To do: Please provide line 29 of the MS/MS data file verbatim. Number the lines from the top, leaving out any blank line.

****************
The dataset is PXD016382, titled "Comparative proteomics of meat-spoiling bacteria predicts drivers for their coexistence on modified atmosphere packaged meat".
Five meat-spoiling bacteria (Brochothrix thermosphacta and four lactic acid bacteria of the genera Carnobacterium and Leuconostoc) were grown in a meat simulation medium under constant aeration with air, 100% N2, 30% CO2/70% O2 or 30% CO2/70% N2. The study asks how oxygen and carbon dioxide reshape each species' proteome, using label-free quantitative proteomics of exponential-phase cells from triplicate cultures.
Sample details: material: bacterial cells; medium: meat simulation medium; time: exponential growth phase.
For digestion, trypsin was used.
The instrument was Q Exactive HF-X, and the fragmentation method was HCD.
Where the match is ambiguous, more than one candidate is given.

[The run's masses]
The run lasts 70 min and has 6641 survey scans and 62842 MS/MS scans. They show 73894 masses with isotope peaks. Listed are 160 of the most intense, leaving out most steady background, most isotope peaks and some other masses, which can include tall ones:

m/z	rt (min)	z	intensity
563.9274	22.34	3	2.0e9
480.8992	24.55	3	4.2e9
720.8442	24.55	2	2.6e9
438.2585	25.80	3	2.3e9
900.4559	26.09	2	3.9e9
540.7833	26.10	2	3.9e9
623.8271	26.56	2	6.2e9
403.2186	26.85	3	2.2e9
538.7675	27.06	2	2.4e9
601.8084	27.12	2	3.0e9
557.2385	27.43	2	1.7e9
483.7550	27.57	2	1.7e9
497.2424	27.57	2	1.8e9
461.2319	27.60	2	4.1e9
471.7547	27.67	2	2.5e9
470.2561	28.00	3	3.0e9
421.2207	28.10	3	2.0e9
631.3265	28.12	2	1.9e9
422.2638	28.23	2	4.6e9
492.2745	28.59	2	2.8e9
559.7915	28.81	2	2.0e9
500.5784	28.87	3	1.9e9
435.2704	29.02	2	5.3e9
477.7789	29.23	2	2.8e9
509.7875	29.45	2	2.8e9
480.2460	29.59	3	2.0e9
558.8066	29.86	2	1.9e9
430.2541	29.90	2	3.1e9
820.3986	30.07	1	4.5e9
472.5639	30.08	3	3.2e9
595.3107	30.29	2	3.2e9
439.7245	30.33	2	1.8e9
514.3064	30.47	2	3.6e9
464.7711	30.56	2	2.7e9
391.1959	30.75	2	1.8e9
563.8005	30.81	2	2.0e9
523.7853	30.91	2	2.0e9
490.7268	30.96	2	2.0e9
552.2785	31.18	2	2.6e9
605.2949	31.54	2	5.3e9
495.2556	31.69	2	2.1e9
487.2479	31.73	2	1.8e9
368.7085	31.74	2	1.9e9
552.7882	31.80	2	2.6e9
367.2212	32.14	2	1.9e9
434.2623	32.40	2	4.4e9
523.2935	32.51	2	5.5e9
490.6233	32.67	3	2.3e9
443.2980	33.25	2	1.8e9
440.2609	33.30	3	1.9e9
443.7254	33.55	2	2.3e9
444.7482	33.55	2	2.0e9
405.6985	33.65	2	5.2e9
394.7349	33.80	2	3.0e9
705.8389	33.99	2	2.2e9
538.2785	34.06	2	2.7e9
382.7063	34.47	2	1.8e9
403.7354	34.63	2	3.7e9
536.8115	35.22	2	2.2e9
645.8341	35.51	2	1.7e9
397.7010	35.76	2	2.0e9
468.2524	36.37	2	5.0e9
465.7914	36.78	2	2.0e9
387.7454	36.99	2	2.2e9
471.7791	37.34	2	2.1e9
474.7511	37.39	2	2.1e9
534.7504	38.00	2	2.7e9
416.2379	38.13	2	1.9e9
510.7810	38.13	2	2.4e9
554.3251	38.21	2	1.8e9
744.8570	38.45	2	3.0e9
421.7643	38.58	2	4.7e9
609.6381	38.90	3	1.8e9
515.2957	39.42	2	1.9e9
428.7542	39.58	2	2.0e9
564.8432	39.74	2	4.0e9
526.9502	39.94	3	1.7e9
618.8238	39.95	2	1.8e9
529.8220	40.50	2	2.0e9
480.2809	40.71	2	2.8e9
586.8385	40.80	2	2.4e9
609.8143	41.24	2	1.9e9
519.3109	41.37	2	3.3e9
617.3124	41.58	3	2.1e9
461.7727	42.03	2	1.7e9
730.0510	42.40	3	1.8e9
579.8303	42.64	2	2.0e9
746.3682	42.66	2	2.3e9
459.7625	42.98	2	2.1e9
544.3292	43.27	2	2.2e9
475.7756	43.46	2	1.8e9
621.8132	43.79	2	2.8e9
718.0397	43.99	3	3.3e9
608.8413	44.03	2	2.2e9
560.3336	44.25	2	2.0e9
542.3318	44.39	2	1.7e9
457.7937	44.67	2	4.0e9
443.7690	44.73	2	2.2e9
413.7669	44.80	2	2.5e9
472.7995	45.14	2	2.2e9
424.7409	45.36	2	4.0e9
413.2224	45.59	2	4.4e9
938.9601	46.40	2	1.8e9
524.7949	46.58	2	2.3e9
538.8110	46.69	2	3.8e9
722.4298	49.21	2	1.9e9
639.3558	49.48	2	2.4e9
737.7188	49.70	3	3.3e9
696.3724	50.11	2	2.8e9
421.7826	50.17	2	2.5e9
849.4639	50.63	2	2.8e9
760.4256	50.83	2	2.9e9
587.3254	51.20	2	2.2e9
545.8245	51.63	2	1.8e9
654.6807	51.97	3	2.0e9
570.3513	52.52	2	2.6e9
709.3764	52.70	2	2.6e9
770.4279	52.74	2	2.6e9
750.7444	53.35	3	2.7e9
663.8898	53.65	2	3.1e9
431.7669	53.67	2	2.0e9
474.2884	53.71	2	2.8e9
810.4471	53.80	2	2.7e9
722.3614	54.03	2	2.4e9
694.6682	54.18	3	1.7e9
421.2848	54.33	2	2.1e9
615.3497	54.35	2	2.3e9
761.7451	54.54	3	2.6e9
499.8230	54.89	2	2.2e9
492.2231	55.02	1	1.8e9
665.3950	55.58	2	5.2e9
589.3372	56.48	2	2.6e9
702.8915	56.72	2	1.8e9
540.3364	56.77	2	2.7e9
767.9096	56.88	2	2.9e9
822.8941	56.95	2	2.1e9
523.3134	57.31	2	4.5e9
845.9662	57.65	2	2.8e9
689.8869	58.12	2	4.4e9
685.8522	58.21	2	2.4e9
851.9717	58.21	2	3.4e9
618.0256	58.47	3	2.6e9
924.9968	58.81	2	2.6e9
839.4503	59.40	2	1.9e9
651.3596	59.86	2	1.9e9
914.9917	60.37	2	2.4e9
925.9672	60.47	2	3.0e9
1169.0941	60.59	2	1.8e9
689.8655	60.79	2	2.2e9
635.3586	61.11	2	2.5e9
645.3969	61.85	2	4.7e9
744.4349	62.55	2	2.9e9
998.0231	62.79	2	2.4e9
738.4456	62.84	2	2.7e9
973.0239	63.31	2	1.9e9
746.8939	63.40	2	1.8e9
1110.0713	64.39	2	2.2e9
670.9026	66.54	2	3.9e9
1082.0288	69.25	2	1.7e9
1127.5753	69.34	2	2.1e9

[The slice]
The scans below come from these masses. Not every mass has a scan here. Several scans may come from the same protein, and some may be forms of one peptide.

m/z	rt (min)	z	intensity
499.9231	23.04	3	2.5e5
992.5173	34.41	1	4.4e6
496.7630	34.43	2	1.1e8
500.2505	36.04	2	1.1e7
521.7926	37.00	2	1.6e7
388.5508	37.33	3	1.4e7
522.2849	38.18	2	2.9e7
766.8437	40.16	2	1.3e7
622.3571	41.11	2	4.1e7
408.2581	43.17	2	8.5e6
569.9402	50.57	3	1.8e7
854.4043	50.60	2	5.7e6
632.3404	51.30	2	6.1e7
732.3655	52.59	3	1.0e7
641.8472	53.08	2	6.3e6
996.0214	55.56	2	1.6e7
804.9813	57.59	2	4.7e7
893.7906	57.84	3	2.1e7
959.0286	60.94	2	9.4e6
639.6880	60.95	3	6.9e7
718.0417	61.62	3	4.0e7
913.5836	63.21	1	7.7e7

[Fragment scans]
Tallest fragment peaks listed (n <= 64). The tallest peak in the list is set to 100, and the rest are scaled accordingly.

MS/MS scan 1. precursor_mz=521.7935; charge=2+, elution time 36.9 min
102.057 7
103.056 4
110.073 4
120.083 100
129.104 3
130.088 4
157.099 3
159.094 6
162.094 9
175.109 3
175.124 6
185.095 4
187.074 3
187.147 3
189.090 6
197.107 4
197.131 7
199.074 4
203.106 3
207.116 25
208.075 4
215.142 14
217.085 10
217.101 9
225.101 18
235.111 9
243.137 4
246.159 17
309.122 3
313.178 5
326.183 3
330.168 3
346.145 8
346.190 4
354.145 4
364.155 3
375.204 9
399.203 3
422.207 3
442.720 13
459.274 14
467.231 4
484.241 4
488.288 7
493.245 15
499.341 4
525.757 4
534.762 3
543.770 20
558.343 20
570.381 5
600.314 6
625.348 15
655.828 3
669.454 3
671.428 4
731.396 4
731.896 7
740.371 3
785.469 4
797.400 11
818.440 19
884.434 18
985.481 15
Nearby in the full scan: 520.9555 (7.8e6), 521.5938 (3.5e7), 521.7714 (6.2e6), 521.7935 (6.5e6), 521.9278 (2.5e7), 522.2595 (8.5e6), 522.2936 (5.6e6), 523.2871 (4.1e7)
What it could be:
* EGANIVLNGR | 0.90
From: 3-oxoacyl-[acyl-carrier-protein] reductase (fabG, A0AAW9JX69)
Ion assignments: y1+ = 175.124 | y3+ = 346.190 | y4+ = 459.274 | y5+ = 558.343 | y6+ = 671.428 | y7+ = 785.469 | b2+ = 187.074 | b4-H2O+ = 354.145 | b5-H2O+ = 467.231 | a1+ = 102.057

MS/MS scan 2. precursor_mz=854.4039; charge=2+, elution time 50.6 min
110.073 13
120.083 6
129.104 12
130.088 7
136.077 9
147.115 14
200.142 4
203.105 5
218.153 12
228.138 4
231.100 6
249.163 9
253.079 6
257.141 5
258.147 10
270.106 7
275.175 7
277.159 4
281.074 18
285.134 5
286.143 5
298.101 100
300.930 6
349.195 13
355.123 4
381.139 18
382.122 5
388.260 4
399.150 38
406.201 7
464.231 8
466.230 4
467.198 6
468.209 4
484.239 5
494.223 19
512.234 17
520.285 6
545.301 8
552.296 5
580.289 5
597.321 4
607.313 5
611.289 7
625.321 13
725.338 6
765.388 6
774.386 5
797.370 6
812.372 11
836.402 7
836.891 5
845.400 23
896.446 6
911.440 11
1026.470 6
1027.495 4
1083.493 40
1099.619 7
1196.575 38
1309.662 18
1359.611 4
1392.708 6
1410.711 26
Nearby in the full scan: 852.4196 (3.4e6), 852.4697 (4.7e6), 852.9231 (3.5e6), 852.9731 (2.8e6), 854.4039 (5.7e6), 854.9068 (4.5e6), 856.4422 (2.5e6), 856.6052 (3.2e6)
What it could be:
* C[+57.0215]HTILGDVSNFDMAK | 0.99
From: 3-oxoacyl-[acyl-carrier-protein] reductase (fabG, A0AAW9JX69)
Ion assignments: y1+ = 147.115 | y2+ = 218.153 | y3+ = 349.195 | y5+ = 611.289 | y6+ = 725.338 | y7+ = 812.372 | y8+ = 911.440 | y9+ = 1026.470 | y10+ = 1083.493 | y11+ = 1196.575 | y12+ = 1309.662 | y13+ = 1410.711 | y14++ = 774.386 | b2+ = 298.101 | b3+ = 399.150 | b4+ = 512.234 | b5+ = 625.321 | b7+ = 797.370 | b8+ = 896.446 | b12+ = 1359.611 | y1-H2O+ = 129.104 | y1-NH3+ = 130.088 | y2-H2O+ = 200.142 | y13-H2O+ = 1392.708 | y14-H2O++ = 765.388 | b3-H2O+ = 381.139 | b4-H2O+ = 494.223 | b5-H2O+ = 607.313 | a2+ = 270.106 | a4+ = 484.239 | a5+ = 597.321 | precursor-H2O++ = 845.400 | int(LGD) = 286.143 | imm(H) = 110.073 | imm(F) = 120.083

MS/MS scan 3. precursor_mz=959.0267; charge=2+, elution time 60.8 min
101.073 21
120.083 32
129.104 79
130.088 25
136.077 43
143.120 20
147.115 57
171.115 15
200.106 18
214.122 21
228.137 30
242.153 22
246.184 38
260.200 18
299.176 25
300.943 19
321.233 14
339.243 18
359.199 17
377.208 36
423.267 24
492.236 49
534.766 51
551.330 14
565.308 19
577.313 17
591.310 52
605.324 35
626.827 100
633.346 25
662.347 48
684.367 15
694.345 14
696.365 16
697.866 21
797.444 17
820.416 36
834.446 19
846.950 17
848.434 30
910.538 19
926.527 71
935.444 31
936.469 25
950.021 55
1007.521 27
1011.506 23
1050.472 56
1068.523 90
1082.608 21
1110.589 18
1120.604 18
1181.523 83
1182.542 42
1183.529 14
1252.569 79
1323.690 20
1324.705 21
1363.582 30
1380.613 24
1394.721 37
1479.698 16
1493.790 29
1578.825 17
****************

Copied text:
492.2745	28.59	2	2.8e9